I had a 5th grade teacher who decided I must be retarded. For the next 7 years, no one had any expectations of me. I lived down to them. When I hit about 24, I decided I no longer cared to accept the life that had been dealt to me. So I changed it. I went to college and majored in engineering just to show them how wrong they were. Fortunately, innate intelligence doesn't go away just because you weren't challenged as a child. (I'm nowhere near gifted but I'm smart enough to have gotten through engineering school) Once your an adult, the ball is in your court. It's your life. Do what you want with it. There are no teachers or other kids holding you back now.
You really do not understand this situation. As others have stated, your opinions on this matter fly in the face of all of the experiences of gifted children. And again, you seem to think that what works for you should work for every gifted person in the world.

Moreover, you are making a lot of patronizing assumptions about me (which I am going to ignore).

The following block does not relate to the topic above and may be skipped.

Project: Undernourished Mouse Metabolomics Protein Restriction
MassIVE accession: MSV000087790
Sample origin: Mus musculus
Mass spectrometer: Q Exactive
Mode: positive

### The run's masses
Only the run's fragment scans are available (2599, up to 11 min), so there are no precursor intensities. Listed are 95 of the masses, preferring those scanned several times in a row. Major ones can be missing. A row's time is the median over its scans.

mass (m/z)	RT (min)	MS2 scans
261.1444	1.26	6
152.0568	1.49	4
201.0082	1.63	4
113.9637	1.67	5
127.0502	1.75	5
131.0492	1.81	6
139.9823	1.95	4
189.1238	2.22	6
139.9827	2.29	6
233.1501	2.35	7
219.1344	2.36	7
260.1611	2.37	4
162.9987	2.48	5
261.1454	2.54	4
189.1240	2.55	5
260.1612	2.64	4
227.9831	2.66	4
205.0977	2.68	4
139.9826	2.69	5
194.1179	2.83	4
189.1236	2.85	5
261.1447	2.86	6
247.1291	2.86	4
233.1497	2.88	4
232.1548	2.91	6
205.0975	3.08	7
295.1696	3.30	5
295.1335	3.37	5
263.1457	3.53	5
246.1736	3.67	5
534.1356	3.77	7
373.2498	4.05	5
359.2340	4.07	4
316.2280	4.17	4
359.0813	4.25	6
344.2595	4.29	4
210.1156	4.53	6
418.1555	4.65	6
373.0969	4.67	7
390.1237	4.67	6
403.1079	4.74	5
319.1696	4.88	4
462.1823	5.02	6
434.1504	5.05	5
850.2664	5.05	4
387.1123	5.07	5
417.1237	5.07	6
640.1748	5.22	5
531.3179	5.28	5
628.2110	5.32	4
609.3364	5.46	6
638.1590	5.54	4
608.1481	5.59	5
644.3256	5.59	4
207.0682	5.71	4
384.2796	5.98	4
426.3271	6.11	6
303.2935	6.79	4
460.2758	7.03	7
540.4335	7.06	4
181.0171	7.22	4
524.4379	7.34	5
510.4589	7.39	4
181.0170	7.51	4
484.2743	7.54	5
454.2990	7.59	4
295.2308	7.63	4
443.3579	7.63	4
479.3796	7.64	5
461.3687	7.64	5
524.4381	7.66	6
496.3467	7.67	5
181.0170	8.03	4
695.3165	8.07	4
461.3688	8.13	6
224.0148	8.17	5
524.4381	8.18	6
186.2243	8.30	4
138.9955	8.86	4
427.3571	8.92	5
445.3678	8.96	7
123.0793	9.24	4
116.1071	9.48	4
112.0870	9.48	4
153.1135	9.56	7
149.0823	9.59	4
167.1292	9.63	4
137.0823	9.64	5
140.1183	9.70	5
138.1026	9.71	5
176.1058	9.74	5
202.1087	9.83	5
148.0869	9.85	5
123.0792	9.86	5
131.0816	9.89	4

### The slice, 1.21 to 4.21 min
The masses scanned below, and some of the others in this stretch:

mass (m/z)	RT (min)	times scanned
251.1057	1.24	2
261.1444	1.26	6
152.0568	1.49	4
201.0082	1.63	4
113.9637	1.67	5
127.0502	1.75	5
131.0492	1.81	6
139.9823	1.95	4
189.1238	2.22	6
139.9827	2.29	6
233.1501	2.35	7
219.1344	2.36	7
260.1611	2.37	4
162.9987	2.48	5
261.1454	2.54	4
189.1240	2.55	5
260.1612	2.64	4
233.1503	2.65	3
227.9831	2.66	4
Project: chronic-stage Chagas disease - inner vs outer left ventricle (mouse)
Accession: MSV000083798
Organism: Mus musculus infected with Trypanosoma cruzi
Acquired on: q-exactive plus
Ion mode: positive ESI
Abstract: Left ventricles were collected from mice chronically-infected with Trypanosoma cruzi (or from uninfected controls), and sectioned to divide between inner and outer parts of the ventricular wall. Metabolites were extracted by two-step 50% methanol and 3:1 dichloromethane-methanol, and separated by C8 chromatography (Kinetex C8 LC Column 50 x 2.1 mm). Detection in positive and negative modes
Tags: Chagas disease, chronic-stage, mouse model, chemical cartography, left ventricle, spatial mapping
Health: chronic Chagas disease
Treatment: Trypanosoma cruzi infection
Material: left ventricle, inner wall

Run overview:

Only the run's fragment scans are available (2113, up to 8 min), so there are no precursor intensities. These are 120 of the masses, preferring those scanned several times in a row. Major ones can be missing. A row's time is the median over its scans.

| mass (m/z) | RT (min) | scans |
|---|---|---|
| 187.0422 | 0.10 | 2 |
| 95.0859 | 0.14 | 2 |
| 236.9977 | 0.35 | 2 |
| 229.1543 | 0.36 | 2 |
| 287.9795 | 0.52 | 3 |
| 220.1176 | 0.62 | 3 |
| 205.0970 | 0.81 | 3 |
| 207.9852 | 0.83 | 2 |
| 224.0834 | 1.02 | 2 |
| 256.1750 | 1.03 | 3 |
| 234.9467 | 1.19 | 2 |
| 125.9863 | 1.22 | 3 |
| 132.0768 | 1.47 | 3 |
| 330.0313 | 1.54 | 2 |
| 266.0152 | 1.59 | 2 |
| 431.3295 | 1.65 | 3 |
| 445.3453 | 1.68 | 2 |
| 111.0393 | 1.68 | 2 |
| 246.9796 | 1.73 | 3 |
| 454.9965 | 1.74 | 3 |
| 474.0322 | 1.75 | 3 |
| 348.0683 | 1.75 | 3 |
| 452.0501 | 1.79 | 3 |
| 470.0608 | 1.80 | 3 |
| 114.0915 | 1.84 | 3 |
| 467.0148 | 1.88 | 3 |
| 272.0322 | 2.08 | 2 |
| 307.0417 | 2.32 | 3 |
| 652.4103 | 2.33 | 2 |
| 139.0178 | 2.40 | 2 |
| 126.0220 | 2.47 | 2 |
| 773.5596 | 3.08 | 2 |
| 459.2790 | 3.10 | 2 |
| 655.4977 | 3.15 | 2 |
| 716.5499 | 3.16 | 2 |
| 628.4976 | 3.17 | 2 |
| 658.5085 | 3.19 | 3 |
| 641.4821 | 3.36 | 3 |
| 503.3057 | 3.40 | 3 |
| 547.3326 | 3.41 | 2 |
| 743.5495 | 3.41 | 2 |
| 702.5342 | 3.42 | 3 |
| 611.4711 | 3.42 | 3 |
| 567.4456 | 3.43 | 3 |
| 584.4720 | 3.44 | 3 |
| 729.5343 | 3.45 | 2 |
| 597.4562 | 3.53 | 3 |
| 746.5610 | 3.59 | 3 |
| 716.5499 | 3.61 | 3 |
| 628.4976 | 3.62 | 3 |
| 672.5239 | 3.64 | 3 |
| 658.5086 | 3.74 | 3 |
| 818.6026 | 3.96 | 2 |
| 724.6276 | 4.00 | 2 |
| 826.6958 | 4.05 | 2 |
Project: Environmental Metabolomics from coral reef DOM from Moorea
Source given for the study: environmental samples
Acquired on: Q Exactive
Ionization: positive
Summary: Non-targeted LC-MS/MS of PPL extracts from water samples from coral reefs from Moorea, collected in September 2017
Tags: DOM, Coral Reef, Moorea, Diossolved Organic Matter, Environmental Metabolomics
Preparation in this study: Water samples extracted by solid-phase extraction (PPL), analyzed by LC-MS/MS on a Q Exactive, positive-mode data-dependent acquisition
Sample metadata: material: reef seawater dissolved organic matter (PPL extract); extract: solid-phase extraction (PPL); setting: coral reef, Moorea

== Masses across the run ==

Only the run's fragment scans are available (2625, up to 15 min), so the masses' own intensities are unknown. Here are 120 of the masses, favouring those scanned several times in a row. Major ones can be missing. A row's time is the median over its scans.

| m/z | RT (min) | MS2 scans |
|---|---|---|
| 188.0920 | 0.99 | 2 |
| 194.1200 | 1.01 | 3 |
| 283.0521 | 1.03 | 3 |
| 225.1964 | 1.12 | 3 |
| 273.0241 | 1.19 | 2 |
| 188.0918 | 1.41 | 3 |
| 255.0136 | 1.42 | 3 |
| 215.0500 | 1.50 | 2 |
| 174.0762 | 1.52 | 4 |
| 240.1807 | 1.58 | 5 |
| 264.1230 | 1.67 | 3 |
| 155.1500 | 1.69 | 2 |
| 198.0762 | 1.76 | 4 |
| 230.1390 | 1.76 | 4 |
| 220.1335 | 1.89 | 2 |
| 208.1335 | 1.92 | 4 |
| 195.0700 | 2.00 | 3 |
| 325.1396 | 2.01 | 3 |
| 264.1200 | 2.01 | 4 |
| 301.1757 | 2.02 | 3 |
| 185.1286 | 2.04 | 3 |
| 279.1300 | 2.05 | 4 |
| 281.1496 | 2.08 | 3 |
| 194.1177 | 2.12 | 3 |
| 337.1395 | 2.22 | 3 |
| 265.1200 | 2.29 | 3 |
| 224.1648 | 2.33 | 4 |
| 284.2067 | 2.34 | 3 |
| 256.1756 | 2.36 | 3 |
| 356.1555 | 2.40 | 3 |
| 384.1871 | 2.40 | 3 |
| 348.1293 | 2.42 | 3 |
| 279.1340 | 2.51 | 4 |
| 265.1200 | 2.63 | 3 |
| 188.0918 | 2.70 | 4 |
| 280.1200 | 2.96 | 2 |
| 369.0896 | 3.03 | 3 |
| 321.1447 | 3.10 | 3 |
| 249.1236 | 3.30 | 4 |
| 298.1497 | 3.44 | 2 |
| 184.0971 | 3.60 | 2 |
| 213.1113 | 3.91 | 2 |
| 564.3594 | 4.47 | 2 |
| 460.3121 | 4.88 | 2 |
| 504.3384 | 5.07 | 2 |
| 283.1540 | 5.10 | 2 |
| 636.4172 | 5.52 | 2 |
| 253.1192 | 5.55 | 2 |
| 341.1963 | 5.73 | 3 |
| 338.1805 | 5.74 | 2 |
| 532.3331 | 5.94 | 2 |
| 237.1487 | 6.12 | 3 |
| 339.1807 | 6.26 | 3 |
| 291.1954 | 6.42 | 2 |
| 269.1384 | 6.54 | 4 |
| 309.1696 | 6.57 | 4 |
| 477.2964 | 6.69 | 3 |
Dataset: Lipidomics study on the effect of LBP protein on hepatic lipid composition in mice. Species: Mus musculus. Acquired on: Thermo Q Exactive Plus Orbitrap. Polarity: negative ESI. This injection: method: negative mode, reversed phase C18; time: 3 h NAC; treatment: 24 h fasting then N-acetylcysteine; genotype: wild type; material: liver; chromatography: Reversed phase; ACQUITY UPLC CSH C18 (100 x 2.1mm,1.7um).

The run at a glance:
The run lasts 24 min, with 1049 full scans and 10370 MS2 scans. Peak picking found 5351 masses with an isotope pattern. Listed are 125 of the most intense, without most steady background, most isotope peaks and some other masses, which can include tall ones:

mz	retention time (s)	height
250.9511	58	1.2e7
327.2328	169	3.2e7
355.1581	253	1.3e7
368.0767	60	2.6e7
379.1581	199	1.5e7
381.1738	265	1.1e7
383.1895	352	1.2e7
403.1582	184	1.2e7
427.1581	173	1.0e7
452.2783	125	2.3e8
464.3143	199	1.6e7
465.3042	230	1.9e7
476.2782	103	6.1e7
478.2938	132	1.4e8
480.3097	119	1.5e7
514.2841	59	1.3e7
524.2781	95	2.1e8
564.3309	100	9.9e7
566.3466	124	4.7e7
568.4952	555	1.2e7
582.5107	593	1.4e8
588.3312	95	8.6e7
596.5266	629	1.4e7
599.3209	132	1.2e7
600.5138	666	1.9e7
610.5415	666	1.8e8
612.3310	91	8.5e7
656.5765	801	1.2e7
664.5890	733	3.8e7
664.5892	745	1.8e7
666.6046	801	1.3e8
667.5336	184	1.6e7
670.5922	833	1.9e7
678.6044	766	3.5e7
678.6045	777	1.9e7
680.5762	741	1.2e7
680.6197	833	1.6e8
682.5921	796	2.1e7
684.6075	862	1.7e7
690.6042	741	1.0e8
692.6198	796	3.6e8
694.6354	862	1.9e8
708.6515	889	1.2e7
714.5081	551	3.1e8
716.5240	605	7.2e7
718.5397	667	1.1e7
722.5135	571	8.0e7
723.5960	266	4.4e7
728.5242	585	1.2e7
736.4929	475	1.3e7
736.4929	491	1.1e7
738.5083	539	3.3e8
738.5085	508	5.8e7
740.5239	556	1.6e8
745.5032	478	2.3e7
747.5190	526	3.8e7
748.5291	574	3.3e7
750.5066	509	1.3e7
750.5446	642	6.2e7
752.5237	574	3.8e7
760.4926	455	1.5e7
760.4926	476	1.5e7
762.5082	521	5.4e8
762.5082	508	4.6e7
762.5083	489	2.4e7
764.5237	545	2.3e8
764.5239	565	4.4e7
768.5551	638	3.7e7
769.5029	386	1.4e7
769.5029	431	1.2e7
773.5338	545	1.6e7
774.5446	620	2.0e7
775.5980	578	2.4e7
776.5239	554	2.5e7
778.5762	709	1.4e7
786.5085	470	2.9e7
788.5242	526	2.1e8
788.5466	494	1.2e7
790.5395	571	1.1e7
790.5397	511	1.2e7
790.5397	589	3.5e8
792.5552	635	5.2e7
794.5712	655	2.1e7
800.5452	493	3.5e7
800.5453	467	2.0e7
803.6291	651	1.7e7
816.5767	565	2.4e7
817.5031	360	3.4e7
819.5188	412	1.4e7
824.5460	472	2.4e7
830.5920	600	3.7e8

Lastly, teachers and other kids from childhood become bosses and co-workers for many as adults. As I said, gifted individuals are minorities; discrimination doesn't just go away once one becomes an adult. I am glad that you are no longer discriminated against or have problems as a gifted adult (which makes me think that you aren't really gifted, b/c if you were, you would understand what everyone on this board is talking about) but that is not the reality for many gifted children and adults.

Your above comments wreak of insensitivity and a profound lack of comprehension of the situation (which you made clear when you commented about bullying).

Much as I applaud your proactive approach to the situation, it is very unrealistic for many and downright insensitive.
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Old 12-24-2009, 09:06 AM
 
Location: Earth
3,456 posts, read 4,874,901 times
Reputation: 3637
Quote:
Originally Posted by tilli View Post